Thursday, February 2, 2012

A well defined purpose...

A well defined purpose…

As I write this, I’m amazed to see the date and that it’s already February as the year is off to a fast start. Not much has changed in a couple of thousand years of serving the Lord. You see in Mark 6:30-31, the Apostles came back to Jesus after He sent them out to do ministry and they told Him all about it including what they had had been teaching. Jesus’ response to them was refreshing in that he didn’t say, “get back out there and keep at it, time is money.” Instead, Jesus said “Come aside by yourselves to a deserted place and rest awhile.” Then we’re told “For there were many coming and going, and they did not even have time to eat.” I love the fact that the Son of God pulled His disciples aside from the rigors of ministry in order to rest and refocus. Ministry picked back up immediately following this time away apparently with great impact with the feeding of the 5000 and a myriad of other miracles shortly after.

With all the hubbub of the holidays and the start of the new year, the earliest time our pastoral staff could pull aside for a planning and visioning retreat was at the end of January. For two days we pulled out of the office and set aside a time to worship together, pray together and work on refining our purpose as a church and our leadership roles. In my “State of the Church” address on January 8th, I stated that we need to analyze what it is that we do and simplify a number of things that hinder the work of the ministry. We seem to have much that keeps us very busy but we need to ask what impact does this busy schedule and myriad of processes actually have?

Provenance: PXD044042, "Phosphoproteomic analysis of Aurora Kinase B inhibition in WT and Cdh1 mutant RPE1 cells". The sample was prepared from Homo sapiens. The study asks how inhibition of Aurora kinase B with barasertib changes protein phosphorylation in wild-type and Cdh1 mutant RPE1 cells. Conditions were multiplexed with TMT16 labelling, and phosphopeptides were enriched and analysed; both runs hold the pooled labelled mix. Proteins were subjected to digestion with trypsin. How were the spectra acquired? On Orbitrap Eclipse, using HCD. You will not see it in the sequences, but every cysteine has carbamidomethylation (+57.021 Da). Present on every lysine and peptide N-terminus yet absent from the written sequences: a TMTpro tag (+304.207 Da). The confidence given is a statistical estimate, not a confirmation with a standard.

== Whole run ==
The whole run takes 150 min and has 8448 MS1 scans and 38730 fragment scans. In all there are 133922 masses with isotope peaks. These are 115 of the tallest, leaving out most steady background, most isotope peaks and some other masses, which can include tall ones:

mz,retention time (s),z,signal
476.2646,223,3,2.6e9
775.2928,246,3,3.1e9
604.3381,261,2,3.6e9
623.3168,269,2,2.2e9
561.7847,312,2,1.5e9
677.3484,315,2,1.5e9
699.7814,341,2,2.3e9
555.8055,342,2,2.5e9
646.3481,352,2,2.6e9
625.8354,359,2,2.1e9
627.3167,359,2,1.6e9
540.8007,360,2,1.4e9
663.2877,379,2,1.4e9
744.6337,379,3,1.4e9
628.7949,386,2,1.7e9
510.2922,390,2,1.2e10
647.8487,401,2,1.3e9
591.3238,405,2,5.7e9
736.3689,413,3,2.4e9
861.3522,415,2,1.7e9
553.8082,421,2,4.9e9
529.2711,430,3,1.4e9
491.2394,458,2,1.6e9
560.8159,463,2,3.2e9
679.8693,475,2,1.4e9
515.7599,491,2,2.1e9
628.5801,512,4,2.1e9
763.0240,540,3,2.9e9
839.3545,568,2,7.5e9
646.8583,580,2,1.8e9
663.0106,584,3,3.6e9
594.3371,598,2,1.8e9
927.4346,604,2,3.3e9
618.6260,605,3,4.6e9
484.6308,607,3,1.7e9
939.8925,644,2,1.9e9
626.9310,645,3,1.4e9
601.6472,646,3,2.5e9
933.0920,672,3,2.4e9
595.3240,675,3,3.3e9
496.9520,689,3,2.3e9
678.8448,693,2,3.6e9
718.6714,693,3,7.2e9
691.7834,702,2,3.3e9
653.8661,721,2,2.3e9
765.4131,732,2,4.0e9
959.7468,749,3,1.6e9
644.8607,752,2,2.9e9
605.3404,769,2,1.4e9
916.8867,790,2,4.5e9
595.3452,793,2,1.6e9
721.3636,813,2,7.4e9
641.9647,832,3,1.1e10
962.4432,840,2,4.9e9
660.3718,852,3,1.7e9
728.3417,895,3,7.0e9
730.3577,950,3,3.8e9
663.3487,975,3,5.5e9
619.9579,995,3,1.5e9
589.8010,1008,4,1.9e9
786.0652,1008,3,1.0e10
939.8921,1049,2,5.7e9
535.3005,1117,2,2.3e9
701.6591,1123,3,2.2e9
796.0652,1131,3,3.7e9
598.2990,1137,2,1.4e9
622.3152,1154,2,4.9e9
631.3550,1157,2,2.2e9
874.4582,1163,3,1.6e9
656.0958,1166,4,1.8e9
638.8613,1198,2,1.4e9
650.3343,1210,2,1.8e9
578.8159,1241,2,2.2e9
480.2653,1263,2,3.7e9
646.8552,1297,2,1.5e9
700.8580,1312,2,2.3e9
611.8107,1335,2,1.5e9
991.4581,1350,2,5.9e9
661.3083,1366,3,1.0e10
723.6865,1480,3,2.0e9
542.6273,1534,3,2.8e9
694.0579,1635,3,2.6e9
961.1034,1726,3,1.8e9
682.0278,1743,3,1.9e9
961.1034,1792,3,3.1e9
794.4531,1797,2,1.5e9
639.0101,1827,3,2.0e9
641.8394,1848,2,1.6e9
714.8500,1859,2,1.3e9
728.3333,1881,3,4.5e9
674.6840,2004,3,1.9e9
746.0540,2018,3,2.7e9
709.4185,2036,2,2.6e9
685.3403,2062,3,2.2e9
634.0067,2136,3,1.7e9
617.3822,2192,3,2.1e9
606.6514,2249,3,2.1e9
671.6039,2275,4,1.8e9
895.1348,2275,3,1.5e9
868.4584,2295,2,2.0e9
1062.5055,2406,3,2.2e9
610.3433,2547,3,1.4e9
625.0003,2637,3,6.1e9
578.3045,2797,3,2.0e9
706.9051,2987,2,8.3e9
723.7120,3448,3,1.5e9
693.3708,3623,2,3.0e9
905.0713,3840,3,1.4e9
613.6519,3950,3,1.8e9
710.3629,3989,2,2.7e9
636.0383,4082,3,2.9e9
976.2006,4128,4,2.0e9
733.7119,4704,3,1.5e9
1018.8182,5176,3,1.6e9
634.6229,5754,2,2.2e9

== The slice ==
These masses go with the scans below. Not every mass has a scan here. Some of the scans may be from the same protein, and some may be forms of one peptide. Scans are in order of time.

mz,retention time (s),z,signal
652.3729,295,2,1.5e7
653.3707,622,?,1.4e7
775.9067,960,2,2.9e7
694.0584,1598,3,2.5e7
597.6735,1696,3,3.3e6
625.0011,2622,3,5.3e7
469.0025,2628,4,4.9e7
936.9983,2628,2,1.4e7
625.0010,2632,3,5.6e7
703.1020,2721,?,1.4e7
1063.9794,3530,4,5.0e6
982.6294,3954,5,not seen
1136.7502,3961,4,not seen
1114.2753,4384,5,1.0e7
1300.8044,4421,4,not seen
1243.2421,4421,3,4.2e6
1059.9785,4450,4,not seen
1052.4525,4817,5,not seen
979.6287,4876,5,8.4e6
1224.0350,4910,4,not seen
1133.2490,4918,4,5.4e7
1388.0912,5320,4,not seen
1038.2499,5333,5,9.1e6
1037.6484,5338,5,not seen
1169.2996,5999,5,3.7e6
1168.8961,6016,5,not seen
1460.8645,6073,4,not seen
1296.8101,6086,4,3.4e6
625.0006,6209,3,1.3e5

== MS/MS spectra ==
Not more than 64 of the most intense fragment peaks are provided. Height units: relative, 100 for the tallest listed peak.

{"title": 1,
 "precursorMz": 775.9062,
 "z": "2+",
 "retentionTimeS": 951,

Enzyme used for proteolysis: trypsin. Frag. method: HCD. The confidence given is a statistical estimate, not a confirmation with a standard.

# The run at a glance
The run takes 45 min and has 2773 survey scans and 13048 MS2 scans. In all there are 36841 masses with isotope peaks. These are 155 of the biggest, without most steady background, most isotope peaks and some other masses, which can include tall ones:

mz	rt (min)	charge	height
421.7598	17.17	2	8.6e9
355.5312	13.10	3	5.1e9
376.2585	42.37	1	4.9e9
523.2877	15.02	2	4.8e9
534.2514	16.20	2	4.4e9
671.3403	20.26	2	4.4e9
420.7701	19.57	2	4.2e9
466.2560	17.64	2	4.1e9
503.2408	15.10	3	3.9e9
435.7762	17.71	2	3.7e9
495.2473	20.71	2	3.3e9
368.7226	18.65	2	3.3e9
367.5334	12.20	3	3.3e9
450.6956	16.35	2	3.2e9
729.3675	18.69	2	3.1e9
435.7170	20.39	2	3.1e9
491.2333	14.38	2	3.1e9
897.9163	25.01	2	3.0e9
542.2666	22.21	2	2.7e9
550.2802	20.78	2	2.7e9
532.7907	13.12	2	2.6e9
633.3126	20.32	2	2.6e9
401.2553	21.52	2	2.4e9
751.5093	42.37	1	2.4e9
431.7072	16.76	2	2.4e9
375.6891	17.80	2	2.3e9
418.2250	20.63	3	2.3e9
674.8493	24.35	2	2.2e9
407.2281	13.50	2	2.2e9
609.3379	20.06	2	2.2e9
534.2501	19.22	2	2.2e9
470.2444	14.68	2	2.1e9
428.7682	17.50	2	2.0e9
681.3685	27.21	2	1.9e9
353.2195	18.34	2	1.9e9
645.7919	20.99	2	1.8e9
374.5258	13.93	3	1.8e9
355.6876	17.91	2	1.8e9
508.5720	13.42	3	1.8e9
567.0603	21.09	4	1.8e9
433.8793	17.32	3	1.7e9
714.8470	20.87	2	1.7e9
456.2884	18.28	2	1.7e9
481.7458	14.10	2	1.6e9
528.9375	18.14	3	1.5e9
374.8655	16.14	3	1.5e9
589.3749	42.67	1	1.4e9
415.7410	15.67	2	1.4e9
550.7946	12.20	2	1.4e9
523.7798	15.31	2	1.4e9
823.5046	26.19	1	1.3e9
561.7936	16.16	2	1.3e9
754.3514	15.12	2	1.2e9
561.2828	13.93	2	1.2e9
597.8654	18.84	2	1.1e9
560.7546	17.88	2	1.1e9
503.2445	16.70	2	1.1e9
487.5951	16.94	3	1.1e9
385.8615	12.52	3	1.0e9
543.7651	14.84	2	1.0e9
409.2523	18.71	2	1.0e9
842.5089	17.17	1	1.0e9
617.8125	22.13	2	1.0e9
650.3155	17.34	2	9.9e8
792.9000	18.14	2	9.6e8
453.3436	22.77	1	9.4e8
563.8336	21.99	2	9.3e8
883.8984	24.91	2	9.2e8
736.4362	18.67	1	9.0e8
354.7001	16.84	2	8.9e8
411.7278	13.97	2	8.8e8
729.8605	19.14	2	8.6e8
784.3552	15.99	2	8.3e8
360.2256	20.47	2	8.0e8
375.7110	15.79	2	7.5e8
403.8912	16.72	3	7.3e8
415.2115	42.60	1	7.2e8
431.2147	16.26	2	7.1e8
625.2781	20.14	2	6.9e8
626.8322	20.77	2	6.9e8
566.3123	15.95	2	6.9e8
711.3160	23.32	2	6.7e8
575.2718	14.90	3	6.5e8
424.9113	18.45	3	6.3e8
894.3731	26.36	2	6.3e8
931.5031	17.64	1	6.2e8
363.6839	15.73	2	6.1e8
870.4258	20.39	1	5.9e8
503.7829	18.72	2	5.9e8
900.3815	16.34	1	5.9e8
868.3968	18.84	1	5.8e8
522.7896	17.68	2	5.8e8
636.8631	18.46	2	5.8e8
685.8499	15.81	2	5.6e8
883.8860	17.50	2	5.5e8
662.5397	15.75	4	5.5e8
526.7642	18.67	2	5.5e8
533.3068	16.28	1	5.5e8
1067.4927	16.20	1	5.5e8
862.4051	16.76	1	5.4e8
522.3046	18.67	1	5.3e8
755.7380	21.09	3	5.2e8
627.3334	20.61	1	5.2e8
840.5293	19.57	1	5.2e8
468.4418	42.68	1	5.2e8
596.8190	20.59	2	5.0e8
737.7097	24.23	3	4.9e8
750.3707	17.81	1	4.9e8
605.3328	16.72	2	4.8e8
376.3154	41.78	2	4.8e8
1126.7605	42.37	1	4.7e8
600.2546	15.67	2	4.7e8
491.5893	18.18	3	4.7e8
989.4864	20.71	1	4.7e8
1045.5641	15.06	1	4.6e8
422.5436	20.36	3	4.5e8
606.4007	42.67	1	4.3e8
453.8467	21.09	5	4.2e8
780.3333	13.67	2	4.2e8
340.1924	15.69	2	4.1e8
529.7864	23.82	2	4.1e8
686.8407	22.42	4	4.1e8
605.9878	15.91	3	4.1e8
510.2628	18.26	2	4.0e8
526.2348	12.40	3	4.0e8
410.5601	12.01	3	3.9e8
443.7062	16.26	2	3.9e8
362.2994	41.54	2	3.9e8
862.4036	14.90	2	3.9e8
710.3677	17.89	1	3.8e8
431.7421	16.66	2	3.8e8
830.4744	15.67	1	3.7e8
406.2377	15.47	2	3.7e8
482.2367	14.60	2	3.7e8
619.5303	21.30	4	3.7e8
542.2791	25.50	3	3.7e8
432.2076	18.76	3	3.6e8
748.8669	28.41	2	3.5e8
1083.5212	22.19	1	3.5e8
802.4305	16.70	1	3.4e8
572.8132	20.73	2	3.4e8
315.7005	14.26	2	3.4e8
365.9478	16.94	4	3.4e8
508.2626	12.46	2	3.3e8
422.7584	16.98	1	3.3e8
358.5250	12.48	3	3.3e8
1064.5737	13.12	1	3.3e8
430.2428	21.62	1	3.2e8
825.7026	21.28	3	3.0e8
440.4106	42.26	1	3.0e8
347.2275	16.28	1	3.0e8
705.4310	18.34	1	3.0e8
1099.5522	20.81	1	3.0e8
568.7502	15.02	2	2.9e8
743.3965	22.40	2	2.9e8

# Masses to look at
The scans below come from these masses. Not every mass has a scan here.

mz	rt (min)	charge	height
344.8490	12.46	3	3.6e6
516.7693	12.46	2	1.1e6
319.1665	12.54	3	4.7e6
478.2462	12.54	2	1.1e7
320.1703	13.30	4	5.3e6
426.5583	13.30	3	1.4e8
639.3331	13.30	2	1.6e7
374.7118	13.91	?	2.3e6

I’m thrilled to tell you that our time spent together was a blessing and encouragement to each of us. I believe we came out of this planning retreat recharged, refocused and excited about our future together. We talked much about the need for a well defined purpose for all of our ministries and activities we engage in at Calvary. Most of the time the first instinct is to talk about what we should do and while that is important, what we do should flow out of our purpose. Purpose helps answer the question “Why are we here?” Purpose is not a goal to shoot for; it is our reason for being. Purpose provides direction, boundaries and motivation; a well defined purpose will move you forward to make a great impact. Plans, goals and activities should all flow out of the purpose. Purpose also helps you identify things you will not do.

On the flip side, lack of purpose leads to a meager impact at best. A lack of purpose shifts the focus from ministering to people to a maintenance mode of maintaining programs or massaging personalities. We asked some tough questions related to what drives our church. Is it tradition – doing what we’ve always done? Is it personality – doing what he or she wants done? Is it finances – doing only what we can afford to do? Maybe programs drive the church – doing what everybody else is doing (or because the publishing arm of our denomination is pushing it). Maybe facilities drive the church – doing only what our space allows. Events can drive the church – doing what everyone expects. Some churches have allowed un-churched people to drive what they do so they do everything they can to make church not seem like church – (that sounds silly and it is silly!) Sometimes a “maintenance mode” drives the church – doing just what is needed to achieve last year’s results. These are tough questions to be sure and it’s okay to be honest that some of these components have driven us and currently drive us as a whole or specific ministries. We can’t improve what we’ve not willing to identify as a problem. We also need to understand that sometimes maintenance mode is a necessity because we lack appropriate leadership but it shouldn’t remain that way. These ways of thinking and “leading” don’t leave room to dream of what God might want to do in and through the ministry. Healthy churches are driven by purpose and I know all of us as a staff desire for us to be a healthy church that is flourishing for our Lord Jesus Christ and for His honor and glory.